- CONSERVING Biodiversity__
- CONSERVING Heritage
- CONSERVING Community
- CONSERVING Local Health / Safety / Wellbeing
- CONSERVING Energy / Carbon
- CONSERVING Land Use
We adapted these priorities to make weighted list of planning criteria for our Conservation Area.
|1.||CONVIVIALITY - it enable local communities & biodiversities to flourish?|
|2.||RARITY - would it enhance features that are rare/authentic/unique?|
|3.||WELLBEING - would contribute to local pride and goodwill?|
|4.||ENERGY MANAGEMENT - would it help to conserve energy?|
|5.||FAIRNESS - would it be fair and equitable?|
|6.||PRACTICALITY - Would it be affordable/realistic?|
- Illich, I., (1975), Tools for Conviviality, Fontana
- Wahl, D. C., (2016) Designing Regenerative Cultures, Axminster, UK: Triarchy Press, 2016
Planning - from Conservation to Regeneration
©John Wood - 22nd June 2022
FINAL VERSION - submission for Sublime Magazine
Email: maxripple at gmail.com
In a previous article (see Beyond Conservation) I suggested that the UK's planning regulations for ‘Conservation areas’ are insufficiently future-oriented to meet today’s needs. One way to improve matters would be to make planning more inclusive and to aim for ‘regeneration’ rather than ‘conservation'. Instead of focusing on local and parochial issues a regenerative approach might encourage communities to emulate the long-term resilience of living systems. Given that the Sun is destined to provide us with ample free energy for another four or five billion years, this approach would enable us to plan for thousands, if not millions of years ahead.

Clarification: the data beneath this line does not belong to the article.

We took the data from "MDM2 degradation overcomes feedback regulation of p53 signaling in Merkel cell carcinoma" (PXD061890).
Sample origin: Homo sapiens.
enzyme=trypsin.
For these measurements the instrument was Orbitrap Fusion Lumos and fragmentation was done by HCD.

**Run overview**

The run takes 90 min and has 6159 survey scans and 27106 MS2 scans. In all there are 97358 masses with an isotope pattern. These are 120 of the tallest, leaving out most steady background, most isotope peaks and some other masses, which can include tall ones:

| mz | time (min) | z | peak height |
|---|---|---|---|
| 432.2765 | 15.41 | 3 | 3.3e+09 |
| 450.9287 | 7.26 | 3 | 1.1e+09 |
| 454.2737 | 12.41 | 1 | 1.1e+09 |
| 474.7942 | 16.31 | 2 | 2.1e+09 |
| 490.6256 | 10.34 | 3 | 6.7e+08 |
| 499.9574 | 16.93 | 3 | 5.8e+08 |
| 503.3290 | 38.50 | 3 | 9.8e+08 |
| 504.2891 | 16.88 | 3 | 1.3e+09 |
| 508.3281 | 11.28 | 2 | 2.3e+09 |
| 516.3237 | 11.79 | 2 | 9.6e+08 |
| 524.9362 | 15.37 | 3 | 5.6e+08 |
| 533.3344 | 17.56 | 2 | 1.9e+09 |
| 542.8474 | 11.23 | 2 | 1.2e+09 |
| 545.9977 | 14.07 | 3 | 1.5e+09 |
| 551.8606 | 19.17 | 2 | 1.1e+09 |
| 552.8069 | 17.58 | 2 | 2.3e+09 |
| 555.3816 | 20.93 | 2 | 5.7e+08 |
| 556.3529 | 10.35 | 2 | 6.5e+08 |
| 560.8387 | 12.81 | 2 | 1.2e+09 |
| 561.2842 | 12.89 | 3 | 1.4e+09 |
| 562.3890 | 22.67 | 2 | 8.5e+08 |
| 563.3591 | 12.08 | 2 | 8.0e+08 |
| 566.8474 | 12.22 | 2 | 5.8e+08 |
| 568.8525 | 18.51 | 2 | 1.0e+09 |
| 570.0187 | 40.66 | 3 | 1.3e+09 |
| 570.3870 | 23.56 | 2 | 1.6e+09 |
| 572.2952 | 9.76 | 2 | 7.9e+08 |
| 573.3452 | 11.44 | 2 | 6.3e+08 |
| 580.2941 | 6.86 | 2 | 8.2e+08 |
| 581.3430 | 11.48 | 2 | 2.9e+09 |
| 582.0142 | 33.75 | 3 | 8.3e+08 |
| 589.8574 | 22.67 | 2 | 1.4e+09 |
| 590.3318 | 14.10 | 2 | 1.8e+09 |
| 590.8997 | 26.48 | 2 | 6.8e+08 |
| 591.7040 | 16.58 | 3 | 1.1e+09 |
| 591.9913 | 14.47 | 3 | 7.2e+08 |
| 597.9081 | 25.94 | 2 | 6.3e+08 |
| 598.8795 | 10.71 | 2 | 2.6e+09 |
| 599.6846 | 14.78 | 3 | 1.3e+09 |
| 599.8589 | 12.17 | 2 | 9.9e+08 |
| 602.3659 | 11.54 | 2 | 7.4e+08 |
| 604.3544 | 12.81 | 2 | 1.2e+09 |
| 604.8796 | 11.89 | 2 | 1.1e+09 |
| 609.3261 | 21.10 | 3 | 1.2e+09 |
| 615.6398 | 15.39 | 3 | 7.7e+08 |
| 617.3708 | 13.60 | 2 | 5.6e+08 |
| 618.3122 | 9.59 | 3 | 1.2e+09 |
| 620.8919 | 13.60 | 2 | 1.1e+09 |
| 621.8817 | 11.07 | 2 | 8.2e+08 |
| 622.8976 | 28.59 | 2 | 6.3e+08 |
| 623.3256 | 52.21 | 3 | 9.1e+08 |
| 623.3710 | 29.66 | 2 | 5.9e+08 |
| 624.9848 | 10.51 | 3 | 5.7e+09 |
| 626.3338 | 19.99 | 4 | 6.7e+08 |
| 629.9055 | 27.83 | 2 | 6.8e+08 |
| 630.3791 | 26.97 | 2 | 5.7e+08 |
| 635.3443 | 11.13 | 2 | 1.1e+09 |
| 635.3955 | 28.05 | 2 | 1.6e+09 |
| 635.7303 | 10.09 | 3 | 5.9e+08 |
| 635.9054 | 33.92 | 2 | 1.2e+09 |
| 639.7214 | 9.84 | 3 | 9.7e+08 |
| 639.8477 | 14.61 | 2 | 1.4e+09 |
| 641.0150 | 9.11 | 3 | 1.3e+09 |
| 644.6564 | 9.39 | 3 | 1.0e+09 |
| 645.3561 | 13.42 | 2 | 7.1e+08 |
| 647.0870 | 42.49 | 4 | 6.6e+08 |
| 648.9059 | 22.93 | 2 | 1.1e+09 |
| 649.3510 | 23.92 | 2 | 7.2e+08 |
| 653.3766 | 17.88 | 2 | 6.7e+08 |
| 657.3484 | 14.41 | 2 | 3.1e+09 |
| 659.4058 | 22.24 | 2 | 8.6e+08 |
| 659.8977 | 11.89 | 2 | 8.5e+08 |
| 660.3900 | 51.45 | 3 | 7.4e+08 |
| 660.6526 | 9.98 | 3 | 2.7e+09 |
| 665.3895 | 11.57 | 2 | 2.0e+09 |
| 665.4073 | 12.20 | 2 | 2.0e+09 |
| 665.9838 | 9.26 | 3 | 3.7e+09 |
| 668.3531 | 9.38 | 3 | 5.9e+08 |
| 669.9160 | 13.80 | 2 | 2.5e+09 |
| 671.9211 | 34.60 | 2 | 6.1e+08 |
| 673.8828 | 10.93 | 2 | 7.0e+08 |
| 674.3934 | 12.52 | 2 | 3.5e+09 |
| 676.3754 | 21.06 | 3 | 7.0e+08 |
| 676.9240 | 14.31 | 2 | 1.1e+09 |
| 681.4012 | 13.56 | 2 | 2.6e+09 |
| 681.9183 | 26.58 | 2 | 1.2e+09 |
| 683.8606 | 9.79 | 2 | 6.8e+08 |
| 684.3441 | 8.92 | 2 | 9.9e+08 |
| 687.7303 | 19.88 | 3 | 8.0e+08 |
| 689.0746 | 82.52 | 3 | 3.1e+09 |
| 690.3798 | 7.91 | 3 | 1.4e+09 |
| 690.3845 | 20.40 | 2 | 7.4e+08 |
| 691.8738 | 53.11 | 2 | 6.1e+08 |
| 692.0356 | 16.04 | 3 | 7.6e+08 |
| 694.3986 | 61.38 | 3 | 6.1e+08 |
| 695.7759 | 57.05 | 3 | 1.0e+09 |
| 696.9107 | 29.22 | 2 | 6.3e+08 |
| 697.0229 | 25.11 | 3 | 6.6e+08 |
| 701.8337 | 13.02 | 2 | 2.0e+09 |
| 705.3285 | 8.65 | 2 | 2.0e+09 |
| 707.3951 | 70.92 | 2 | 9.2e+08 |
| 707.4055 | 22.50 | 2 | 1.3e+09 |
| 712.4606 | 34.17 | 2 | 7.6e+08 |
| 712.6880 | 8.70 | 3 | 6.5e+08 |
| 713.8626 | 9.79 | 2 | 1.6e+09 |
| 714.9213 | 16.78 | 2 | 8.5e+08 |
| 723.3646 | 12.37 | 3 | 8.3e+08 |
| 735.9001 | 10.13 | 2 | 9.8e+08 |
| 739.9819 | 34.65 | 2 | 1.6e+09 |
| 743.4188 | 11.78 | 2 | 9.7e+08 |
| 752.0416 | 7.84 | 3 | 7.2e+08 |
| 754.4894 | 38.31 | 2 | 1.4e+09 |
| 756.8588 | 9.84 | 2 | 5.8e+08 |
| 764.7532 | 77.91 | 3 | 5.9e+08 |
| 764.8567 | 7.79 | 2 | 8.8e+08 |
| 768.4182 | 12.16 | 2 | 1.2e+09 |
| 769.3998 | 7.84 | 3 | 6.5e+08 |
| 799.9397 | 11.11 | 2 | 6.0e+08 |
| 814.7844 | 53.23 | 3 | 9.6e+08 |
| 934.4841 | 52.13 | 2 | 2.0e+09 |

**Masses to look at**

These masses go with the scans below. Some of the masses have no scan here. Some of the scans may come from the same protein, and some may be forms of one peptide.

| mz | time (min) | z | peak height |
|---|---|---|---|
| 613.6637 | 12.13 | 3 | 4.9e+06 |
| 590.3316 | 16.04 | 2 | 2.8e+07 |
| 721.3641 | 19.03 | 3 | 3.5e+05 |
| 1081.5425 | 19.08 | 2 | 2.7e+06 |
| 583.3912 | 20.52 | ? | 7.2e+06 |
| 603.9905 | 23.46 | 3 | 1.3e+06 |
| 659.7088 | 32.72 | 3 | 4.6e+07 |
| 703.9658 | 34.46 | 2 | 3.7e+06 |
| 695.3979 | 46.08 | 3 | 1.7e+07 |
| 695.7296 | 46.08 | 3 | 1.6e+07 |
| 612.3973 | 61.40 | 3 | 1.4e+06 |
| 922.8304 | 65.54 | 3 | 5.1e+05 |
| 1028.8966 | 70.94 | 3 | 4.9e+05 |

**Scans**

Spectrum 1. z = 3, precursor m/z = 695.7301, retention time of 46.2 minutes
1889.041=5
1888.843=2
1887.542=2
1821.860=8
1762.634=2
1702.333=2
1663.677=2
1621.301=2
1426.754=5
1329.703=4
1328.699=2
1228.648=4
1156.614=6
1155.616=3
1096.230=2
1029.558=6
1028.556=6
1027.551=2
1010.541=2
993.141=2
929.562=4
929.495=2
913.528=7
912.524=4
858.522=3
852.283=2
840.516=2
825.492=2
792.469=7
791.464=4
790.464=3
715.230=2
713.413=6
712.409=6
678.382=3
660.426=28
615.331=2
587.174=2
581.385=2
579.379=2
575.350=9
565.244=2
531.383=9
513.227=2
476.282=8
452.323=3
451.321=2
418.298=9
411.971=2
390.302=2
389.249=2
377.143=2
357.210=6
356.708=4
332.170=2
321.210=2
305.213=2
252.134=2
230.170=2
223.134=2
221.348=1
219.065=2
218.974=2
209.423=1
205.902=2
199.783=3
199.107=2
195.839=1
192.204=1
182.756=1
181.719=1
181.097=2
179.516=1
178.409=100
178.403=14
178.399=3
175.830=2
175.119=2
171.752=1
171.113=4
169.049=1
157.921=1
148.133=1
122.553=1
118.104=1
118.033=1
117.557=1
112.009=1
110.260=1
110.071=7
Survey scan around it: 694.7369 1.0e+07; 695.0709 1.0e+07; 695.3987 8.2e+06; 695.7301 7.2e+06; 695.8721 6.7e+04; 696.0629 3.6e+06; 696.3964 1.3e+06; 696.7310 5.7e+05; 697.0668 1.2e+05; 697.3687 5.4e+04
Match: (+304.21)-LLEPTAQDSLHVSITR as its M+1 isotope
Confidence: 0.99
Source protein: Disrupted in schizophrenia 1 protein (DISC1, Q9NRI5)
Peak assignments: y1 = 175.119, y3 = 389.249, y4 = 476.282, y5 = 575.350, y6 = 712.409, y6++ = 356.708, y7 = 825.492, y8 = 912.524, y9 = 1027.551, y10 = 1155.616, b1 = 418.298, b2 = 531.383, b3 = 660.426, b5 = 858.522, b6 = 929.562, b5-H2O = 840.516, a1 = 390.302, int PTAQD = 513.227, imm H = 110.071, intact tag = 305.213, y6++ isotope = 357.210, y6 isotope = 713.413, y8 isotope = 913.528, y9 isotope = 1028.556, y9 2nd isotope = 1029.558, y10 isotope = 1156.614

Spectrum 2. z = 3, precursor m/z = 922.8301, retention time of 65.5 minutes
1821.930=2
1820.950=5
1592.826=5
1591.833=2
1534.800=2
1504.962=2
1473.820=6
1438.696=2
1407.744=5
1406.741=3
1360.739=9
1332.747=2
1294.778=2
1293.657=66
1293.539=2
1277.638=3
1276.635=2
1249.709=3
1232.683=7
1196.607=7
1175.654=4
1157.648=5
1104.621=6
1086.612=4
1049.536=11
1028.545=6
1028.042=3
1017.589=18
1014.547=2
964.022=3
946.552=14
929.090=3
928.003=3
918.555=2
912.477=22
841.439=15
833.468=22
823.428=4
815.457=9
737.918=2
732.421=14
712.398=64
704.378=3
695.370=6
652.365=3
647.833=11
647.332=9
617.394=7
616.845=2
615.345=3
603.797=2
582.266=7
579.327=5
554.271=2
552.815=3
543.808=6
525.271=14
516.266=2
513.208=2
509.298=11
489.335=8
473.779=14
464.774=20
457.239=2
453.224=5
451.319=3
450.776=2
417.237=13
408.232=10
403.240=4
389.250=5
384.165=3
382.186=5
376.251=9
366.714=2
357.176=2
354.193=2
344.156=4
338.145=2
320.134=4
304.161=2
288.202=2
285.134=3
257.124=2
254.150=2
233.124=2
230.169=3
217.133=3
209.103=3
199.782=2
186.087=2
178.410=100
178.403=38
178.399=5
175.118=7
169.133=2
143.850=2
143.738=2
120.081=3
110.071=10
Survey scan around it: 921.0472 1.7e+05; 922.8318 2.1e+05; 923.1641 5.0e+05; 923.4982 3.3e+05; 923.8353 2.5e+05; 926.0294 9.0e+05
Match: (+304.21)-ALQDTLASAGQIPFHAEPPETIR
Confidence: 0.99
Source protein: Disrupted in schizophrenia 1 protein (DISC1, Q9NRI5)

The Mindset of ‘Conservation’
This idea may take some time to sink in. Human reasoning was shaped by millions of years of mining and trading, so words like ‘conserve’, ’save’, ‘sustain’, ‘preserve’ are comforting. Mined assets are homogeneous and durable, so it seems natural to divide them up and ‘account for’ them using numbers. Persistently extracting a given asset from the ground will make it increasingly scarce until it is irreplaceable. However, living systems don’t ‘add up’ as they are too complex to ‘account for’. Some economic thinking discounts the way ecosystems work as ‘externalities’. This might help to explain the tragedy of Grenfell Tower. Fortunately, many ordinary citizens are waking up to a different reality. In our local questionnaire, residents ranked ‘biodiversity’ over ‘heritage’. This is heartening, as upholding the conditions for life is more important than conserving relics.